Under the Furnisher Rule, debt collectors also need to notify credit reporting agencies when the reported information is the subject of an active dispute and when an account is changing status from delinquent to closed.
If a debt collector is acting within the applicable statute of limitations in Montana, there is the possibility they will decide to file a debt collection lawsuit against you in an effort to collect on the debt. If you are served with a debt collection lawsuit, be proactive and respond to the Complaint.
Ignoring your debt lawsuit does not magically make it go away. Instead, it just means the debt collector will be able to file a Motion for Default Judgment, declare victory, and seek to garnish your wages and/or access funds in your bank account.
Here are things you can do when responding to a debt collection lawsuit in Montana:
To learn more about how to respond to a debt collection lawsuit in Montana, check out this video:
If a debt collector pursues a Montana resident, it is important to develop a general understanding of the statute of limitations on debt collection within the Treasure State. Knowing the applicable statute of limitations is worthwhile because, once the statute of limitations has lapsed on a debt allegedly owed, the debt collector is legally prohibited from pursuing repayment via a debt collection lawsuit.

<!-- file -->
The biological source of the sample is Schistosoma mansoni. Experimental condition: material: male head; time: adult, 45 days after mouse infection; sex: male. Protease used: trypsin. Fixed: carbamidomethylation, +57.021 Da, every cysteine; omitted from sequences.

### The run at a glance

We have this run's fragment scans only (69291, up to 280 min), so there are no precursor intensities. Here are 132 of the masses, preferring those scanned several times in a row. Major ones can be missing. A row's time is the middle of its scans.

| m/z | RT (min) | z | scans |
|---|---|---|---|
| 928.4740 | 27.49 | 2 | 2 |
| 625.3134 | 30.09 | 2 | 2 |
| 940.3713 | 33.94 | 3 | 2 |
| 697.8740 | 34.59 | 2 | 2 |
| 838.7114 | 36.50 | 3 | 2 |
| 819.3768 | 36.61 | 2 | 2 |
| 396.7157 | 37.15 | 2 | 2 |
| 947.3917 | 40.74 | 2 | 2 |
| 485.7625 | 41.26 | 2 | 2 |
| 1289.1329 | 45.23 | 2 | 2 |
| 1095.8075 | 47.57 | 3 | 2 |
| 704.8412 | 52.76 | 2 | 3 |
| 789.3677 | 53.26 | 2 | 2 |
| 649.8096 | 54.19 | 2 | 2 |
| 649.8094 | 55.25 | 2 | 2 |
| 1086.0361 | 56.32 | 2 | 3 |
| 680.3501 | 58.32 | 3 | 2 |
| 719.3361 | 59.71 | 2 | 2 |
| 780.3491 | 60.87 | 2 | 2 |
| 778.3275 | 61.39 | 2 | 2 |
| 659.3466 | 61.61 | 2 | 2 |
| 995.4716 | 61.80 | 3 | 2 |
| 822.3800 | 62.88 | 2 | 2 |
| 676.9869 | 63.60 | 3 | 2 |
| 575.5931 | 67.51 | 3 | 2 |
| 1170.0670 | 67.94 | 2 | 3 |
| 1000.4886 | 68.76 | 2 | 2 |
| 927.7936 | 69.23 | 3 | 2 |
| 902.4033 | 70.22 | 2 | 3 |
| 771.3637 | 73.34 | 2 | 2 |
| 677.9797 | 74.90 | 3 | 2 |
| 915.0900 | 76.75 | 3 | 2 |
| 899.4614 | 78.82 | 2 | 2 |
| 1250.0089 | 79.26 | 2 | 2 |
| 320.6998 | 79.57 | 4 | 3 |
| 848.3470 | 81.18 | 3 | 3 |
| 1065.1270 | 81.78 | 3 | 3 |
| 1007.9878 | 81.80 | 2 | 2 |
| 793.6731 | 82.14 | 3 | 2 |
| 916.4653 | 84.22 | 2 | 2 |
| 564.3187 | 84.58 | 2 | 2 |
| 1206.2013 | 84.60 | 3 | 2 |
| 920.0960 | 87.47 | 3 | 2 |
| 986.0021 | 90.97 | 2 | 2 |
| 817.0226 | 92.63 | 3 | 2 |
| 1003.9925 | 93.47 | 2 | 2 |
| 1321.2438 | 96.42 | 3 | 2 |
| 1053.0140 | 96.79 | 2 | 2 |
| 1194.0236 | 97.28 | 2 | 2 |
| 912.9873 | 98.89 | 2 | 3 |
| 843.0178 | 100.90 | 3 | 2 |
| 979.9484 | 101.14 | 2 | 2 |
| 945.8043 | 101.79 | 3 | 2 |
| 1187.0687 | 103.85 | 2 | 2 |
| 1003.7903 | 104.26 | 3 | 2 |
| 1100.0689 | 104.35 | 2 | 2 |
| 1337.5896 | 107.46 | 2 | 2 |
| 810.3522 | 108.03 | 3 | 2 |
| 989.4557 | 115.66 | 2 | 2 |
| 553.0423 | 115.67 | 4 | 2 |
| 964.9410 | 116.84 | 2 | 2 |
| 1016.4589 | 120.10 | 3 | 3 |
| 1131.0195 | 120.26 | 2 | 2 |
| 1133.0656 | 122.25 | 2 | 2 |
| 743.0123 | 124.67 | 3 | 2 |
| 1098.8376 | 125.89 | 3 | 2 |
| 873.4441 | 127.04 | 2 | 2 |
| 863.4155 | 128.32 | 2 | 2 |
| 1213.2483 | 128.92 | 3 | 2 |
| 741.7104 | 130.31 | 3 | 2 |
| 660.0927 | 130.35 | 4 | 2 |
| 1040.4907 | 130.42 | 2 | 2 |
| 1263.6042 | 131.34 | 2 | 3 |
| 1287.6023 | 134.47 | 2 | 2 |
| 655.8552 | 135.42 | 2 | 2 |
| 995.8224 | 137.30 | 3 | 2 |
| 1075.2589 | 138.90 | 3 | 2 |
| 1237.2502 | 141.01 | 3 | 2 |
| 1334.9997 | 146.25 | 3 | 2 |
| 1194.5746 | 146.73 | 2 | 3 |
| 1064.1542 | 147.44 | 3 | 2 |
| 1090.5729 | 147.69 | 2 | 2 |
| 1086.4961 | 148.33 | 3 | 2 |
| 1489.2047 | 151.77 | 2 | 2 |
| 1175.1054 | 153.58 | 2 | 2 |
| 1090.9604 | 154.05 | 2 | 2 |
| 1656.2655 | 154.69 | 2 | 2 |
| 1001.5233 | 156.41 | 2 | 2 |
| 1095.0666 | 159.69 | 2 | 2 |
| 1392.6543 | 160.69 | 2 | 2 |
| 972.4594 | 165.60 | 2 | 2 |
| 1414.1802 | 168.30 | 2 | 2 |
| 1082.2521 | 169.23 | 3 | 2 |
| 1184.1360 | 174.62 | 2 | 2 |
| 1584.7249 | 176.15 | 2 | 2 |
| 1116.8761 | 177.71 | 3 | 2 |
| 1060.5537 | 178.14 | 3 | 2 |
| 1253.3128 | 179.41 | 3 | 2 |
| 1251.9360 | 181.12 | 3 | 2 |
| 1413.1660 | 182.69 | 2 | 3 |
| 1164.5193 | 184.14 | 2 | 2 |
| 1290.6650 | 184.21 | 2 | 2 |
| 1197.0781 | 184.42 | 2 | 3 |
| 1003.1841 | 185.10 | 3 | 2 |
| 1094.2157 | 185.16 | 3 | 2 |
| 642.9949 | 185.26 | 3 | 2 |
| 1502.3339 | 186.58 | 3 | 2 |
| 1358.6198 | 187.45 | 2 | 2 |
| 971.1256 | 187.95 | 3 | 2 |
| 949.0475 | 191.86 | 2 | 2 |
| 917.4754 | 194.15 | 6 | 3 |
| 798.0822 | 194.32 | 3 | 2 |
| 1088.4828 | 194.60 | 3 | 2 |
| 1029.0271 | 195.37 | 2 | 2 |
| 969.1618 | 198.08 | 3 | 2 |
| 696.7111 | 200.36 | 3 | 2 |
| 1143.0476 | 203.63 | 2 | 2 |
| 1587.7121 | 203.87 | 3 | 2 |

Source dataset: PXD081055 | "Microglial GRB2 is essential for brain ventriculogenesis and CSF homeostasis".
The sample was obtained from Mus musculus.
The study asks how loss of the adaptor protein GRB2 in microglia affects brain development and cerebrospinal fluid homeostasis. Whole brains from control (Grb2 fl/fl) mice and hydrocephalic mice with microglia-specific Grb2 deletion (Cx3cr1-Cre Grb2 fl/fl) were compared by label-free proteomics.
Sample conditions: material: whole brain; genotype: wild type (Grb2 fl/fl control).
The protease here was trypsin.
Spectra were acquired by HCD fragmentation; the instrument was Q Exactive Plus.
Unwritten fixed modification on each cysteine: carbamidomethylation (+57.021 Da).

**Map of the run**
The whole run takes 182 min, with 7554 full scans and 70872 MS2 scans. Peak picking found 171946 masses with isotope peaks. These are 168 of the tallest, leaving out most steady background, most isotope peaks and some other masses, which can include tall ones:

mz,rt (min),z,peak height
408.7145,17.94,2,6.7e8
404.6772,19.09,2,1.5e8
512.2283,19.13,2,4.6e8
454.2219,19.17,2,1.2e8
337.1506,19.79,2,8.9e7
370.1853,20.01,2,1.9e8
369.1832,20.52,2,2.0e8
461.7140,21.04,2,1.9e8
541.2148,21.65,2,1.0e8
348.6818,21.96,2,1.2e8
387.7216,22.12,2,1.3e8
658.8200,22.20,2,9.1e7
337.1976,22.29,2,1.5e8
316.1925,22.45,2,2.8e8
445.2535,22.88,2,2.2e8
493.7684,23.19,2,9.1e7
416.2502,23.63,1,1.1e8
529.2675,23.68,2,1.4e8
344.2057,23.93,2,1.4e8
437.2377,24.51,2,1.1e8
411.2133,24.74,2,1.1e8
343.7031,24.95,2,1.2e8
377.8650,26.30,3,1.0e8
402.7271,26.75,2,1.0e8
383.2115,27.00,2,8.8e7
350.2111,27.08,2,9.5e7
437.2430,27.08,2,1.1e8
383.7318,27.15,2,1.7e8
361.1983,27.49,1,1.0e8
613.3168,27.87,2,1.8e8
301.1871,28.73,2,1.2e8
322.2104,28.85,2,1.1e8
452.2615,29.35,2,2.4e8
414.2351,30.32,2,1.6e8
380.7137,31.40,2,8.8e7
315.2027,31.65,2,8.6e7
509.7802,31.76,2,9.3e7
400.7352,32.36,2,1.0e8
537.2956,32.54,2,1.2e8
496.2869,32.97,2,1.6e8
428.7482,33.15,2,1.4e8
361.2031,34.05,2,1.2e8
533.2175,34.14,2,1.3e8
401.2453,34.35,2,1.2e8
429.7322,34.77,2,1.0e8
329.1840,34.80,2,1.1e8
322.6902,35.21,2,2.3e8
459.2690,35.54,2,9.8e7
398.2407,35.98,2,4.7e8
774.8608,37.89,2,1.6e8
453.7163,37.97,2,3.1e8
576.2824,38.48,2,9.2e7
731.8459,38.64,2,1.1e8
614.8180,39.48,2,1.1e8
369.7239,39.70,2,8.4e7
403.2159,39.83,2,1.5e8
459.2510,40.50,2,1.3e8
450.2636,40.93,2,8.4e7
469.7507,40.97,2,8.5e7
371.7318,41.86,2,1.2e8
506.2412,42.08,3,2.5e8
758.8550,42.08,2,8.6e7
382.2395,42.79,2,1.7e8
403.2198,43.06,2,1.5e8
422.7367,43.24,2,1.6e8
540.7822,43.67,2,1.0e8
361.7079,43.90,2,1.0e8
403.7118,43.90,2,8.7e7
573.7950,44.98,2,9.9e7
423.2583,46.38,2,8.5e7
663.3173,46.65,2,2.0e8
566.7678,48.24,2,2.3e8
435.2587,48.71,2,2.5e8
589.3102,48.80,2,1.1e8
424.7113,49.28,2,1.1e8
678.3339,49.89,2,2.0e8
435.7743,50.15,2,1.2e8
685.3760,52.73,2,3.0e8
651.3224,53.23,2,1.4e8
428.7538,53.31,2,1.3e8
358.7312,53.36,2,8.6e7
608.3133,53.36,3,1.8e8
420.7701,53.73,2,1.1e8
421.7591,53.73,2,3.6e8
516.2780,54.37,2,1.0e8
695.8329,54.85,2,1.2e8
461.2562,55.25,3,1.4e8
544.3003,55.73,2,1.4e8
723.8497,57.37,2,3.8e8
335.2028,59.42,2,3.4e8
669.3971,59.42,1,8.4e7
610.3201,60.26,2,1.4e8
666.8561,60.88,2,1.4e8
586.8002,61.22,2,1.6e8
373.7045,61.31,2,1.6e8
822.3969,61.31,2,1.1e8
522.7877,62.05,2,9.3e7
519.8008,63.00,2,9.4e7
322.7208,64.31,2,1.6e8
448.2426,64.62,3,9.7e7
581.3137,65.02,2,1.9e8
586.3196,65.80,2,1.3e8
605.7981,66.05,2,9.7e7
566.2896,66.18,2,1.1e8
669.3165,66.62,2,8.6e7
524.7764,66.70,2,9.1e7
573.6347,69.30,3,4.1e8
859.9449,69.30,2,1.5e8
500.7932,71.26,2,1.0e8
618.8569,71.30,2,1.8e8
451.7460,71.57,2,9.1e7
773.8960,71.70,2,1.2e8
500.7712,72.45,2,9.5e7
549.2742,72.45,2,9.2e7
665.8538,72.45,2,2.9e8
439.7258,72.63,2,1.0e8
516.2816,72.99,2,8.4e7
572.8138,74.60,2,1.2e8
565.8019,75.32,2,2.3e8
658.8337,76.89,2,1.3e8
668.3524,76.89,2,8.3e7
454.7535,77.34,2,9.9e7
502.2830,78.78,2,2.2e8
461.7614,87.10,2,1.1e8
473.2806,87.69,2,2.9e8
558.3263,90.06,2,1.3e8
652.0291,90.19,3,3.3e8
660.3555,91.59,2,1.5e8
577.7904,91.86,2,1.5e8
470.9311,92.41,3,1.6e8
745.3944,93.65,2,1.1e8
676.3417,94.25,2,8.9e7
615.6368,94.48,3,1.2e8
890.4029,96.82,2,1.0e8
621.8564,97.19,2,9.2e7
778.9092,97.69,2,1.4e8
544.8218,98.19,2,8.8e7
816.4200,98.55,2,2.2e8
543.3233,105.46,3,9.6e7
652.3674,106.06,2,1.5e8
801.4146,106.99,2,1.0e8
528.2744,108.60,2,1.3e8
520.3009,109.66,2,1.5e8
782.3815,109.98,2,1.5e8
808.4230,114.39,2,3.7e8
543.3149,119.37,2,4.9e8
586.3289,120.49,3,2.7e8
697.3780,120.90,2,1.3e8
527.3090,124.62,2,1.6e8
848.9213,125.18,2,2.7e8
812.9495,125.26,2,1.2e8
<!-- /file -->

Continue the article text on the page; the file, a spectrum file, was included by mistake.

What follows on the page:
In Montana, the statute of limitations on written contracts, obligations, or liabilities is eight years. For verbal contracts, accounts, or promises, the applicable statute of limitation is five years.
Basically, this means most types of consumer debt (e.g., credit card debt, auto loan debt, personal loan debt, etc.) has an applicable statute of limitations period of eight years.
The table below further outlines the statute of limitations on debt in Montana:
|Mont. Code § 27-2-201 and § 27-2-202
If years have elapsed since a payment was made on a delinquent account in Montana, do not fall into a common trap set by debt collectors - making a relatively small, partial payment toward the debt. Why? Because once you make a voluntary payment on a lapsed debt, the payment effectively resets the clock on the statute of limitations in Montana.
Basically, this means a new payment will start the clock back at zero and the debt collector is afforded an additional eight years to try and recover on the delinquent account.
A fairly common tactic within the debt collection industry is to purchase old debt that is beyond the applicable statute of limitations. Oftentimes, these debts are purchased at a significant discount. Once purchased, debt collectors turn around and try to trick or convince consumers that they should make a nominal payment toward the debt. The goal? Get the clock to start back at zero so the debt collector can file a lawsuit against you in a Montana court.
So, before you make any payments to a debt collector, be sure to check the statute of limitations on your debt, which is generally eight years in Montana. If it’s been more than eight years since you took any action on your debt account, then you cannot be sued for it.
The statute of limitations on debt in Montana is effectively a legal restraint on creditors and debt collectors from suing you after eight years have lapsed. Despite this intent, many debt collectors, unfortunately, ignore this prohibition and attempt to file a lawsuit regardless of the old age of a debt.